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Disposable Army

While suicide among soldiers has been a focus of Congress and the public, relatively little attention has been paid to the mental health of tens of thousands of civilian contractors returning from Iraq and Afghanistan. More »

In 2004, Lane was driving a fuel truck in Iraq for a defense contractor when insurgents attacked his convoy with rocket-propelled grenades. For most of the five years since, Lane, now 60, has spent his days in silence -- a reminder of the hidden costs of relying on civilian contract workers to support the U.S. war effort. More »

Tens of thousands of civilian contract workers from poverty-stricken countries who are hired to support the U.S. war effort in Iraq and Afghanistan and get injured there and families of those killed are covered by American taxpayer-funded insurance, but it often fails to deliver. More »

Civilian contractors play an ever-greater role in Iraq and Afghanistan. But once they come home, their insurers often deny them their benefits, while the Labor Department fails to act. More »

Forgotten Warrior: Tim Newman
Forgotten Warrior: Russell Skoug

All 37 Stories (8)

  updates since last visit

Iraq War Contractor Fined for Late Reports of 30 Casualties

The Sandi Group was fined $75,000 after delaying reports to the U.S. government that more than 30 of its workers had died or been injured.

Bill Introduced to Reform Workers’ Comp for Military Contractors

A proposed update to the Defense Base Act would provide a federal program for workers' compensation for military contractors killed or injured on the job.

U.S. Insurance Firm Neglects Survivors of Iraqi Translators, May Face Criminal Charges

Chicago-based CNA Financial Corp. faces possible investigation after failing to pay death benefits to survivors of Iraqi translators working to help the U.S. mission in Iraq.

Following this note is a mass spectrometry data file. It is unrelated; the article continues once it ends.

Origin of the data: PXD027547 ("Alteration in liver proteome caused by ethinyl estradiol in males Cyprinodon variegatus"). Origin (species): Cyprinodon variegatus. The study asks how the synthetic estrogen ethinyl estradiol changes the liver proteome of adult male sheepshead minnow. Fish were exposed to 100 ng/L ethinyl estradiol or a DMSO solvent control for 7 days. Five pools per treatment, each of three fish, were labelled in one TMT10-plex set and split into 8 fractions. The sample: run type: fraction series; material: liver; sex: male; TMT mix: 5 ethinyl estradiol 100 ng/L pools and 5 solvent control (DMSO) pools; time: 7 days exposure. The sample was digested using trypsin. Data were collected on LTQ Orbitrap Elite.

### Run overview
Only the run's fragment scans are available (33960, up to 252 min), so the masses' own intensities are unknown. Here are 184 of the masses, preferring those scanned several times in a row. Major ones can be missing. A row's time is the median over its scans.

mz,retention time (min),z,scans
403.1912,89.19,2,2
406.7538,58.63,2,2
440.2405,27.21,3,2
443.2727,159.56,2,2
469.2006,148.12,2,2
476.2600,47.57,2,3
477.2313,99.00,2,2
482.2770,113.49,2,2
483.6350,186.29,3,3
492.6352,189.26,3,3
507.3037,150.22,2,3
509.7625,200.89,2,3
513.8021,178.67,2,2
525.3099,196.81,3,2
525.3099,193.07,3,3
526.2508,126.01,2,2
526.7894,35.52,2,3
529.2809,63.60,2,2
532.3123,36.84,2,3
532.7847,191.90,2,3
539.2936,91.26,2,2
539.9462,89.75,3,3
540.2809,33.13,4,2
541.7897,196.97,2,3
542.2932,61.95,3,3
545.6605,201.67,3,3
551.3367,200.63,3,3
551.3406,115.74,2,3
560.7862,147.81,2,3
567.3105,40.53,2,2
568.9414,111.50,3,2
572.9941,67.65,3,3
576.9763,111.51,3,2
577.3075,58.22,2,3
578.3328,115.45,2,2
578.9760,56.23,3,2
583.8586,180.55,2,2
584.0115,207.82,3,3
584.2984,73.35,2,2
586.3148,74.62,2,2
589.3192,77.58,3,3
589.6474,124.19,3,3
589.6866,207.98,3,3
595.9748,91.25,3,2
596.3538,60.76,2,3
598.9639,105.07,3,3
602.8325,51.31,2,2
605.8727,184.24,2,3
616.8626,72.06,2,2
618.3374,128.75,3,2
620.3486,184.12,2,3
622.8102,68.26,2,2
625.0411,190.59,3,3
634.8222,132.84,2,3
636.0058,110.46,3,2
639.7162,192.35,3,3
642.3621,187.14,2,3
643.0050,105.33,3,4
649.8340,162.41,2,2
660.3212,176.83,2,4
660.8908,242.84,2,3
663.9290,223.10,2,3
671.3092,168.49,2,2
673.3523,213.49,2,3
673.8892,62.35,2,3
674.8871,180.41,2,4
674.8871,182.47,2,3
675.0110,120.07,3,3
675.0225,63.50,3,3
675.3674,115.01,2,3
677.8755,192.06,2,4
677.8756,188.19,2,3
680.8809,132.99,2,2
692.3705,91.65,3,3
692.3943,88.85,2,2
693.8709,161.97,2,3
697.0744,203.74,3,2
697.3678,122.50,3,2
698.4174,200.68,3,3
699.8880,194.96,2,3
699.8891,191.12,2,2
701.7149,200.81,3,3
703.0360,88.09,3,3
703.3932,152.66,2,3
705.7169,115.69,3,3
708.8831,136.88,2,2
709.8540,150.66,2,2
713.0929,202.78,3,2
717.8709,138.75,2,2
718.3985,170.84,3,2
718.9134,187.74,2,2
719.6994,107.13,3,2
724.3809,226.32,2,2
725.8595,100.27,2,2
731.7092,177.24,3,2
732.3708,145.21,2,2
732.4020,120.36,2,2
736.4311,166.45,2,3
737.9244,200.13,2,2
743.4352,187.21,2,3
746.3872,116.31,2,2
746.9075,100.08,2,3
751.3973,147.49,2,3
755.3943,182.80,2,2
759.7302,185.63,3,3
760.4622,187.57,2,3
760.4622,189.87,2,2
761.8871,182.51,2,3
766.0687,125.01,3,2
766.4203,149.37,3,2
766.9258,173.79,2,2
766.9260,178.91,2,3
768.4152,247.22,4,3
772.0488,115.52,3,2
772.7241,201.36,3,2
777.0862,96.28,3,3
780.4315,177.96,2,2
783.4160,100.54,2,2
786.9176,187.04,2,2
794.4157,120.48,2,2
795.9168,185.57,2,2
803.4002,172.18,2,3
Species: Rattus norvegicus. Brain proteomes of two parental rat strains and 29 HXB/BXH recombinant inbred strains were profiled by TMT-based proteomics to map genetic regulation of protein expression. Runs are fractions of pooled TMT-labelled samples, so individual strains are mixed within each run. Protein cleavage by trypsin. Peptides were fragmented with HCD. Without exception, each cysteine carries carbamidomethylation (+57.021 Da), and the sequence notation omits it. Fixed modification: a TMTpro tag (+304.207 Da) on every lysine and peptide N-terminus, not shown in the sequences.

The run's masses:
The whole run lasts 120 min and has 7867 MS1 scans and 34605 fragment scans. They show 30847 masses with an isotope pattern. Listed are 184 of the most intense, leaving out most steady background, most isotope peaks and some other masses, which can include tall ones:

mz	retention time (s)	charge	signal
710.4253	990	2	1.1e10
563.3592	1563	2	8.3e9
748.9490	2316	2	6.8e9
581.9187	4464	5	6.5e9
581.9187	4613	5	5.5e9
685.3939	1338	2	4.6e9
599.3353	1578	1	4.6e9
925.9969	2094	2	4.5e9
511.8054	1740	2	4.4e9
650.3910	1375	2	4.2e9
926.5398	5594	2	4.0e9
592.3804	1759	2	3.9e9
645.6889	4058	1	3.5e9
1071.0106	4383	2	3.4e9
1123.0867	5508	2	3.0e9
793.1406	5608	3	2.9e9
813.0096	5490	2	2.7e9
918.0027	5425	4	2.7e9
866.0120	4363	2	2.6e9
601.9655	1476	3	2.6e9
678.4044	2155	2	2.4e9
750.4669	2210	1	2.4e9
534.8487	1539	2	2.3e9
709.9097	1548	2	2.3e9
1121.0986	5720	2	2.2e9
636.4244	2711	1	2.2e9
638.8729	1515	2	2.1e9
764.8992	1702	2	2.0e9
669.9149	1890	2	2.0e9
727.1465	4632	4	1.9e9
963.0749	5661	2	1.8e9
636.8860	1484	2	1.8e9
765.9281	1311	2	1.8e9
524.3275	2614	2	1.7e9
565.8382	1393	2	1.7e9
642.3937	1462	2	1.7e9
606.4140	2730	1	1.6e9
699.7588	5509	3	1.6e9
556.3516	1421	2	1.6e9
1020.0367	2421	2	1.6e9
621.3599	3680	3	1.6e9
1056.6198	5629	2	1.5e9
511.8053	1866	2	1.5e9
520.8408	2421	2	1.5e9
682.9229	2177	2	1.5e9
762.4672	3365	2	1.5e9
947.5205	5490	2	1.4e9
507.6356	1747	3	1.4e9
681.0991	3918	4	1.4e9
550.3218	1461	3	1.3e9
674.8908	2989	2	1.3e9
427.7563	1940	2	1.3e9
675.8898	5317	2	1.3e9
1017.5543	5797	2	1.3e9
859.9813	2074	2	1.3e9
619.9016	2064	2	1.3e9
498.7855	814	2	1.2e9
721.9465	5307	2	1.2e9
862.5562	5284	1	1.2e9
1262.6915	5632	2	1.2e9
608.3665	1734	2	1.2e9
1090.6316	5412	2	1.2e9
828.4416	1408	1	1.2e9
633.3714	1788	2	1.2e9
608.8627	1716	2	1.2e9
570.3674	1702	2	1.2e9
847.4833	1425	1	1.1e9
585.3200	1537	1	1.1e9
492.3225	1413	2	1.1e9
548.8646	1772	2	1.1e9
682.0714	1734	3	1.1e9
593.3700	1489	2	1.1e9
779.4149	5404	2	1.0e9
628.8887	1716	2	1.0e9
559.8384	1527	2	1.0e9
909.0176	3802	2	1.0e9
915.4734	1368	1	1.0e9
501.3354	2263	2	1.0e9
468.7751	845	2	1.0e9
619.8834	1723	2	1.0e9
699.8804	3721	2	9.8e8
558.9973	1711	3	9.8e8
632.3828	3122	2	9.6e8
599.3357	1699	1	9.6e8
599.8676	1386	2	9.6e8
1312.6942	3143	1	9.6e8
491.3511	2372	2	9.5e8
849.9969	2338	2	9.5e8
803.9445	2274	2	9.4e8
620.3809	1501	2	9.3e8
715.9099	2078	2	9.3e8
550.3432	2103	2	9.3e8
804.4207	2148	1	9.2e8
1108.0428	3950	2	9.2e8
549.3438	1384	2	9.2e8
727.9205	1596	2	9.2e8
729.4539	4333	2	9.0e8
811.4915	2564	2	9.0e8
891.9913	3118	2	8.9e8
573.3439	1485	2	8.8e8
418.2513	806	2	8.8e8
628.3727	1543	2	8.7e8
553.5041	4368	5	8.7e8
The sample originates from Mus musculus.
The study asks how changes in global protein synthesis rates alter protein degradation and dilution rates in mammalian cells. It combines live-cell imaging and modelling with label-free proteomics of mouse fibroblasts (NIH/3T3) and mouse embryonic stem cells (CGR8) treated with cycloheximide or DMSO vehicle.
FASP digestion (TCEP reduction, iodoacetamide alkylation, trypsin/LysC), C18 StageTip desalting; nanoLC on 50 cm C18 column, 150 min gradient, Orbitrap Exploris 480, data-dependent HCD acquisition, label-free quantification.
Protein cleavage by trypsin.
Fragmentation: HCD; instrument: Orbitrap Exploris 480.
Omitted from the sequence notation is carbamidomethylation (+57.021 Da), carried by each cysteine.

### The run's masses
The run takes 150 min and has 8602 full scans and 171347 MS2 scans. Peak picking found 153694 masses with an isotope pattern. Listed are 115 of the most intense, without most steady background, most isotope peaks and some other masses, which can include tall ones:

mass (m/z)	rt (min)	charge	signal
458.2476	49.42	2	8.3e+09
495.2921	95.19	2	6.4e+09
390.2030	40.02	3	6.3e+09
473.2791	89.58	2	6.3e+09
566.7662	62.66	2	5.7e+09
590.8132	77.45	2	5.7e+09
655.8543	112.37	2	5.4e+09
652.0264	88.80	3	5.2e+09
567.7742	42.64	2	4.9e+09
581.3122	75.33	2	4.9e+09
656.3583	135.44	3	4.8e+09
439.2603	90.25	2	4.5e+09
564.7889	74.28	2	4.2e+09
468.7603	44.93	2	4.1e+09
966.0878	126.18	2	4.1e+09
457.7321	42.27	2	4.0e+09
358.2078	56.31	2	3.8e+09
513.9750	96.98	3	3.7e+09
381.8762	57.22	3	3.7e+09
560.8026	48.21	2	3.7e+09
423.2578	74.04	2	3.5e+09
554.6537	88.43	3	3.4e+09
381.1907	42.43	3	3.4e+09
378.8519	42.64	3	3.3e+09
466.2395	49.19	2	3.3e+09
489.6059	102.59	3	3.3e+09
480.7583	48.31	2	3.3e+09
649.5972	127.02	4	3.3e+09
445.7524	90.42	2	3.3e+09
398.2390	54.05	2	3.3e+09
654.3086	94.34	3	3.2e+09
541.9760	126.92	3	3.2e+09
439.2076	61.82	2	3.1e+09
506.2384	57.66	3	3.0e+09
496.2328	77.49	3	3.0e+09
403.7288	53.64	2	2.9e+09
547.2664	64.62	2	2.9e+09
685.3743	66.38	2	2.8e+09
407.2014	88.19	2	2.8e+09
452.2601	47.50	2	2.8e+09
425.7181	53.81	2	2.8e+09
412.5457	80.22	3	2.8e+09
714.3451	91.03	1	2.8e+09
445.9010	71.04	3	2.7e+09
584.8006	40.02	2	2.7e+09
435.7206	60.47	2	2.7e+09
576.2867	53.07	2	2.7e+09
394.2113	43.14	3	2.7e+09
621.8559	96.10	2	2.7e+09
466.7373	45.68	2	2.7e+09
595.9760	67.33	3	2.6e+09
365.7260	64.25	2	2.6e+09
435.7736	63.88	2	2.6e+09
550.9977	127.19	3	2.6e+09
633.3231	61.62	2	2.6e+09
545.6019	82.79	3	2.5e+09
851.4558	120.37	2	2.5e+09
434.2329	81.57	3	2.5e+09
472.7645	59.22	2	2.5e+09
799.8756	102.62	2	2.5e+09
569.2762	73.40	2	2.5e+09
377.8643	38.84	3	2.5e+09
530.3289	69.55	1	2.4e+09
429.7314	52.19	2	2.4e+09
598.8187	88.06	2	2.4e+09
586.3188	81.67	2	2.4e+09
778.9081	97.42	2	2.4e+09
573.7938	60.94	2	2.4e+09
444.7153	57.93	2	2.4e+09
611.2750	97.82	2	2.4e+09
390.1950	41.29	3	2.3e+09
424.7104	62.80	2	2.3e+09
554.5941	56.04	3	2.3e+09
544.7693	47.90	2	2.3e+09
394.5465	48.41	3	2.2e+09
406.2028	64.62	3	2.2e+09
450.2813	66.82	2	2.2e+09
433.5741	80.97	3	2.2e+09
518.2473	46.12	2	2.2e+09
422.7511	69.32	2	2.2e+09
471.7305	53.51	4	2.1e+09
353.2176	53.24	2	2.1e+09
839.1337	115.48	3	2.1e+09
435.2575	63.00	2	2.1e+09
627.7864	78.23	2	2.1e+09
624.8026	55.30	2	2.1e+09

This Year, Contractor Deaths Exceed Military Ones in Iraq and Afghanistan

More contractors than soldiers died in Iraq and Afghanistan in the first six months of 2010, the first time that contractor deaths have exceeded military ones.

The Other Victims of Battlefield Stress; Defense Contractors’ Mental Health Neglected

Defense contractors in the field suffer war trauma just as soldiers do—but don’t have the insurance safety net veterans enjoy.

Our Articles on Wounded Iraq and Afghan Interpreters—Now in Arabic

Foreign Interpreters Hurt in Battle Find U.S. Insurance Benefits Wanting

Translators injured helping rebuild Iraq sometimes find the medical benefits they were promised are not forthcoming.

Lost in Limbo: Injured Afghan Translators Struggle to Survive

Afghan translators working for the U.S. often find that when they are injured, even the promised help is sometimes hard to get.

For AIG’s Man in Jordan, War Becomes a Business Opportunity

Emad Hatabah coordinated the care for hundreds of Iraqis working for U.S. troops, a role that benefited his own medical network.

Blinded From a Sniper Bullet and Shortchanged by the System

An Iraqi who was injured while helping in the U.S. war effort says AIG's settlement treated him unfairly.

Injured Abroad, Neglected at Home: Labor Dept. Slow to Help War Zone Contractors

The government's lack of action has allowed abuse of the system set up to ensure medical care for injured civilians.

Honoring Veterans of the Disposable Army

A reporter argues that civilian contractors injured or killed while working in Iraq or Afghanistan should also be remembered on Veterans Day.